How we cite our quotes:
And dig deep trenches in thy beauty's field, (line 2)
The worst thing about age is that is destroys beauty. In this line the speaker is making a big deal about wrinkles, trying to get his reader worked up. He exaggerates the seriousness of aging, turning lines on someone's face into deep trenches. This is definitely the kind of strategy that would work best on someone who is vain. If you aren't obsessed with your own looks, aging might seem natural. If you are vain, though, aging might seem awful, and it would be easy to get you freaked out. Once that's done, you are more likely to do anything you can to avoid the consequences of getting old – which is exactly what the speaker wants.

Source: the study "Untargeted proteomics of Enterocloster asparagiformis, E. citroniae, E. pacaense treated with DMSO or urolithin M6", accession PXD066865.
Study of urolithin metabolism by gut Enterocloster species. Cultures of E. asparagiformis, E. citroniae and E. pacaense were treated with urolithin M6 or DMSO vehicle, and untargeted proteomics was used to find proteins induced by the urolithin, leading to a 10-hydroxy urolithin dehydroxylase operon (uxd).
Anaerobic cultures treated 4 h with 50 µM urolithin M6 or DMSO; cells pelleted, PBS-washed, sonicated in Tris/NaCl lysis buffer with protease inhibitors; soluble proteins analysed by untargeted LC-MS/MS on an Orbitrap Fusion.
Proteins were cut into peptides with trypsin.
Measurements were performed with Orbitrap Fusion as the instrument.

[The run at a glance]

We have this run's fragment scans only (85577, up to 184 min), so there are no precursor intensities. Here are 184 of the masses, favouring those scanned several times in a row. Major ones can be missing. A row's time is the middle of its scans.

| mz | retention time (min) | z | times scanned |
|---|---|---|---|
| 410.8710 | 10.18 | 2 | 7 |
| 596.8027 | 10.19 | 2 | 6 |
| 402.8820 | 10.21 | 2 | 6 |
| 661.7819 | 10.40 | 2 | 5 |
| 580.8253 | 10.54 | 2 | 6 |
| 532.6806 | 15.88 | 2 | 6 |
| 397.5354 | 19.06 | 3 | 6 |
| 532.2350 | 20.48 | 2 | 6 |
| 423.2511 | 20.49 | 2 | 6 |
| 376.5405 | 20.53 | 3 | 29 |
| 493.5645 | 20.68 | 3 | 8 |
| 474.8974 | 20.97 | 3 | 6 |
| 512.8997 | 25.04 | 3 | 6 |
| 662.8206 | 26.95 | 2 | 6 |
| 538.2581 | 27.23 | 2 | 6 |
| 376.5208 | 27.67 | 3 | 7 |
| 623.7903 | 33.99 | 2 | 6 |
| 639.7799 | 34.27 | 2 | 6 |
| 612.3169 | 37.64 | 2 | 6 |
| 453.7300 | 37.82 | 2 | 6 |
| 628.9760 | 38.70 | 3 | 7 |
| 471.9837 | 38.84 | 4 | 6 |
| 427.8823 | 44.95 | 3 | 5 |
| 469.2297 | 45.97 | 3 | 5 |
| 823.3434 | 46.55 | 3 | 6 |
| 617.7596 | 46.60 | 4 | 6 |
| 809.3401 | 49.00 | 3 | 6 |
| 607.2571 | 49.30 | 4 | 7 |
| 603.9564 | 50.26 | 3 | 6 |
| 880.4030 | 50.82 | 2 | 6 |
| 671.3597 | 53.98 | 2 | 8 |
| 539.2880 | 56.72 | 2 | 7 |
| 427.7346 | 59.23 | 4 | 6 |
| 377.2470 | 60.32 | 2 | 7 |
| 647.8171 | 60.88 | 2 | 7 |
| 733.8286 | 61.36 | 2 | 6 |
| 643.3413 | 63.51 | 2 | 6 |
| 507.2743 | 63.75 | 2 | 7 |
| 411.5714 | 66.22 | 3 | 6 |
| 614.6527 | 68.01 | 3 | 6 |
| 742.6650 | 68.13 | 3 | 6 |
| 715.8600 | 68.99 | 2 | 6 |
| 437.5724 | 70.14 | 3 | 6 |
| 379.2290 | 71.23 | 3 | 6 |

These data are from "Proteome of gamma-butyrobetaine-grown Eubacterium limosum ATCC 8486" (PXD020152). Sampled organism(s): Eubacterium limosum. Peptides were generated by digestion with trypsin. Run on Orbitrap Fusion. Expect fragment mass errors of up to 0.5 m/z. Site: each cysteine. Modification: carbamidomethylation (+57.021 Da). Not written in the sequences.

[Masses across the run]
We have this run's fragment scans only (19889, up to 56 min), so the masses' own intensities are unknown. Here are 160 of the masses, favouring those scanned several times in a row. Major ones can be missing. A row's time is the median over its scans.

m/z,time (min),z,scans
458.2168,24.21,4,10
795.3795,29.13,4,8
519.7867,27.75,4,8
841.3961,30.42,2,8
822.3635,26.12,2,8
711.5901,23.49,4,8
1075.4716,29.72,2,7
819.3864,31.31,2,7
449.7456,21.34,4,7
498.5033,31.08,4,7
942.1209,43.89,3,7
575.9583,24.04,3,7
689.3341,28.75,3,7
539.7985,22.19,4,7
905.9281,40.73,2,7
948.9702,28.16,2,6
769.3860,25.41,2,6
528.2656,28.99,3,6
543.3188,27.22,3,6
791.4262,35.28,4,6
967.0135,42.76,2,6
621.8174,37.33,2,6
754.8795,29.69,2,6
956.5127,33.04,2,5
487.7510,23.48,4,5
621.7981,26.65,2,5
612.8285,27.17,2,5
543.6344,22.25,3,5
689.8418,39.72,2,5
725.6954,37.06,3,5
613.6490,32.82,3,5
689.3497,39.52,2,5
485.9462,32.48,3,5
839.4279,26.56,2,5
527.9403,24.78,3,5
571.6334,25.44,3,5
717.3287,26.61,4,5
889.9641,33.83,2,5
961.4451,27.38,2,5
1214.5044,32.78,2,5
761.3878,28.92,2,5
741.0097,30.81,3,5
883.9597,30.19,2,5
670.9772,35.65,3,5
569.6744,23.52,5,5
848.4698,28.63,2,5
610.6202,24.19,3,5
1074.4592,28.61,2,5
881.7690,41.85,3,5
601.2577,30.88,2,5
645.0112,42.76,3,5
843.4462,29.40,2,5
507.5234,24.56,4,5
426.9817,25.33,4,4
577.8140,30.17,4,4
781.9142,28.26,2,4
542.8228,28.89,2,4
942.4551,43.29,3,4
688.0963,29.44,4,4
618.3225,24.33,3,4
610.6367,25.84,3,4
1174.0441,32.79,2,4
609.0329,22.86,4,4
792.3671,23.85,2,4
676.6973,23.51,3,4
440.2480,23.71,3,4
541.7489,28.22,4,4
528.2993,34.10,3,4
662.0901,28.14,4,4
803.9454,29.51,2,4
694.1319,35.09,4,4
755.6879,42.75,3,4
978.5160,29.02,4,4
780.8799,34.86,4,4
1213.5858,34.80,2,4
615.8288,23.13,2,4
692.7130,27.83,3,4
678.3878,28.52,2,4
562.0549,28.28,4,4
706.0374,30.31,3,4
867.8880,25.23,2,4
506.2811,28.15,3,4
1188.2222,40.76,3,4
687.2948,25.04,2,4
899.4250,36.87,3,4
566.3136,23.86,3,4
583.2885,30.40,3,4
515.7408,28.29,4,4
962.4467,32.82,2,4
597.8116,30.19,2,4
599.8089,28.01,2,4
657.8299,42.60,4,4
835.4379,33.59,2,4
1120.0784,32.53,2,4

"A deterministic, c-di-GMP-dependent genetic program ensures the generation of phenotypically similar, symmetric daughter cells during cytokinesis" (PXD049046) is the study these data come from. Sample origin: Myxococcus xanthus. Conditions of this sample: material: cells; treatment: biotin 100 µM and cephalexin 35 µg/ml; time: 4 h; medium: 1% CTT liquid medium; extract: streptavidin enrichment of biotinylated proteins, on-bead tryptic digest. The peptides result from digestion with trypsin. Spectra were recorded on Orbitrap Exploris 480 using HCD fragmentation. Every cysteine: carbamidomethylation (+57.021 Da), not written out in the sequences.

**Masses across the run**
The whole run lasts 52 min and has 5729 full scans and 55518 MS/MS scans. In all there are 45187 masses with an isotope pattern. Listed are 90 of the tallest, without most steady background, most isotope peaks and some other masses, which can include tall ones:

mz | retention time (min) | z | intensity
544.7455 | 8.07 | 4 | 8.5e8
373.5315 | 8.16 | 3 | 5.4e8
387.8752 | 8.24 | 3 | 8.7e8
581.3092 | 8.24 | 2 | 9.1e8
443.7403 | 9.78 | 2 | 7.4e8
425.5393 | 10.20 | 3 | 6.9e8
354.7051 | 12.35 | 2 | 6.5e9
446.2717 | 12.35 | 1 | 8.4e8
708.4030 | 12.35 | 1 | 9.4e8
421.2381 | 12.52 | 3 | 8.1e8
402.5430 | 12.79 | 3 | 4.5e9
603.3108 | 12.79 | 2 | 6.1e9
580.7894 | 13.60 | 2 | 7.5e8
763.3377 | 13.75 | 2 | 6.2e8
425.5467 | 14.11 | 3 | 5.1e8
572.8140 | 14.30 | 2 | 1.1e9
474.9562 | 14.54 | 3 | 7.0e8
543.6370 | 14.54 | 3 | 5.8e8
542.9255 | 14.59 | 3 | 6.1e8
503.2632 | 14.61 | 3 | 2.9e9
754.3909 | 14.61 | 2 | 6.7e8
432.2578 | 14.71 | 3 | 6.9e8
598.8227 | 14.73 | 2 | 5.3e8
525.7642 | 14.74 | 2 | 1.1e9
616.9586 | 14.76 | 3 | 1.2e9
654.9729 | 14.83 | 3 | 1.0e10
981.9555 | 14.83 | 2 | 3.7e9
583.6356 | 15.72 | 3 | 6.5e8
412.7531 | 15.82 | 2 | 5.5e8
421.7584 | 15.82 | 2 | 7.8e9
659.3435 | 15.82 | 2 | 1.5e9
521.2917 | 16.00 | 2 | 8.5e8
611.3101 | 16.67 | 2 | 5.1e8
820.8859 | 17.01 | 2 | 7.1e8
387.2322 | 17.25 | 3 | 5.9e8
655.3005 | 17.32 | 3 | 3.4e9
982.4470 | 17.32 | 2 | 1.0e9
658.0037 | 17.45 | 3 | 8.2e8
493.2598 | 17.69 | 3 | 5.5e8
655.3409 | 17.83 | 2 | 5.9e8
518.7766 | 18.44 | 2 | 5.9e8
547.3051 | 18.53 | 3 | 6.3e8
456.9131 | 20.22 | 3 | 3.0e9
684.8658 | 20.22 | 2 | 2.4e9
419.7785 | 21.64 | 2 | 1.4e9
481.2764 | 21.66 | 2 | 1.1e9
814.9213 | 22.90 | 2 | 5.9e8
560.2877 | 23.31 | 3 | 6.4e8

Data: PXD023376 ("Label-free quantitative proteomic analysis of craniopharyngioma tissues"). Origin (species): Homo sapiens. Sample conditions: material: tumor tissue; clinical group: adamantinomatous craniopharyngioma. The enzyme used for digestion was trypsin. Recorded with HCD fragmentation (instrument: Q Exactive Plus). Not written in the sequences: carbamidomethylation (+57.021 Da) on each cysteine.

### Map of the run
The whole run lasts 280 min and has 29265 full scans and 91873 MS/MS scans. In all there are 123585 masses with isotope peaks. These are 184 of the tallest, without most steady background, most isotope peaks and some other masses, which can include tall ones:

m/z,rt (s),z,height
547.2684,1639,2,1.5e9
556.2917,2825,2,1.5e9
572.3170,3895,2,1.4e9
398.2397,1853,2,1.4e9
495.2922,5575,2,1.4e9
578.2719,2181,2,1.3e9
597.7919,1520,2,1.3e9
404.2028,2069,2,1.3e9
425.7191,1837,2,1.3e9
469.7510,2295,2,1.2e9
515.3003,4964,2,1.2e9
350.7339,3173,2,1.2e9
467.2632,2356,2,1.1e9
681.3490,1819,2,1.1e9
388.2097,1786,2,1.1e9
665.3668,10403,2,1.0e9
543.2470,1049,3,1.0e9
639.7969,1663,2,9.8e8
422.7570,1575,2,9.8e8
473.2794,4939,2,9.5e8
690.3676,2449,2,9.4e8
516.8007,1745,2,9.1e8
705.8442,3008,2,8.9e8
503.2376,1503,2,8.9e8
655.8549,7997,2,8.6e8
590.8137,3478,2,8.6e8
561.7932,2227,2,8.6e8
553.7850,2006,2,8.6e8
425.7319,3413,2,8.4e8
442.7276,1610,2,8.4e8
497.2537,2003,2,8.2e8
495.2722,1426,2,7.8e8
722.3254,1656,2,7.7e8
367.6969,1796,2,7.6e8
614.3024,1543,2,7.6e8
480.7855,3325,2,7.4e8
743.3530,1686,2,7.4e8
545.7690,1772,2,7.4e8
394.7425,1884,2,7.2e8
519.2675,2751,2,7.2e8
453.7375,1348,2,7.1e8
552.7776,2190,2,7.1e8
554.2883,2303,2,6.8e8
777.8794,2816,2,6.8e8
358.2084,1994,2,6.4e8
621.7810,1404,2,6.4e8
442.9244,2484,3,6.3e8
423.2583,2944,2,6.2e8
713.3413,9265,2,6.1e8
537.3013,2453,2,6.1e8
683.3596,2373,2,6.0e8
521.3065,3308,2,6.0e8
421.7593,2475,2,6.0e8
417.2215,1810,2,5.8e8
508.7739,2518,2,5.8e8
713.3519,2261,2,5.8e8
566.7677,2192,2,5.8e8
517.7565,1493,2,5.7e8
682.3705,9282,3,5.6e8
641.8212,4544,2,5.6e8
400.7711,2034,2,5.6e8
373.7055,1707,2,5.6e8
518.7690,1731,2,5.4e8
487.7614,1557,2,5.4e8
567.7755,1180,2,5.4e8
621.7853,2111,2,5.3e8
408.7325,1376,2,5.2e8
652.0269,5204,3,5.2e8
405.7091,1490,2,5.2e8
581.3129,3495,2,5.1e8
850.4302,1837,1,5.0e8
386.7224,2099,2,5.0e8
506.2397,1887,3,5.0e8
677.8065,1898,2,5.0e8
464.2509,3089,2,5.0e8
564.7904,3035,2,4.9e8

Thy youth's proud livery, so gazed on now, (line 3)
The idea here is that the young man's expensive clothing (and everything else about him) is so beautiful that everyone loves to look at him. However, the word "gaze" is interesting. We detect (and we're not the first to do so) just a little bit of longing in this line. It's as if the speaker of the poem has some personal experience with what it's like to gaze on this young man. The note of attraction isn't too loud in this particular sonnet, but the speaker certainly spends a lot of time dwelling on this guy's looks.
How much more praise deserved thy beauty's use, (line 9)
One important idea in this poem is that beauty isn't just something that you have that eventually goes away. Beauty is something that you can put to use, that you can invest, and that you can pass along. If you "use" your beauty well, it will be a treasure that you can pass along to others. If don't use it, it will just waste away.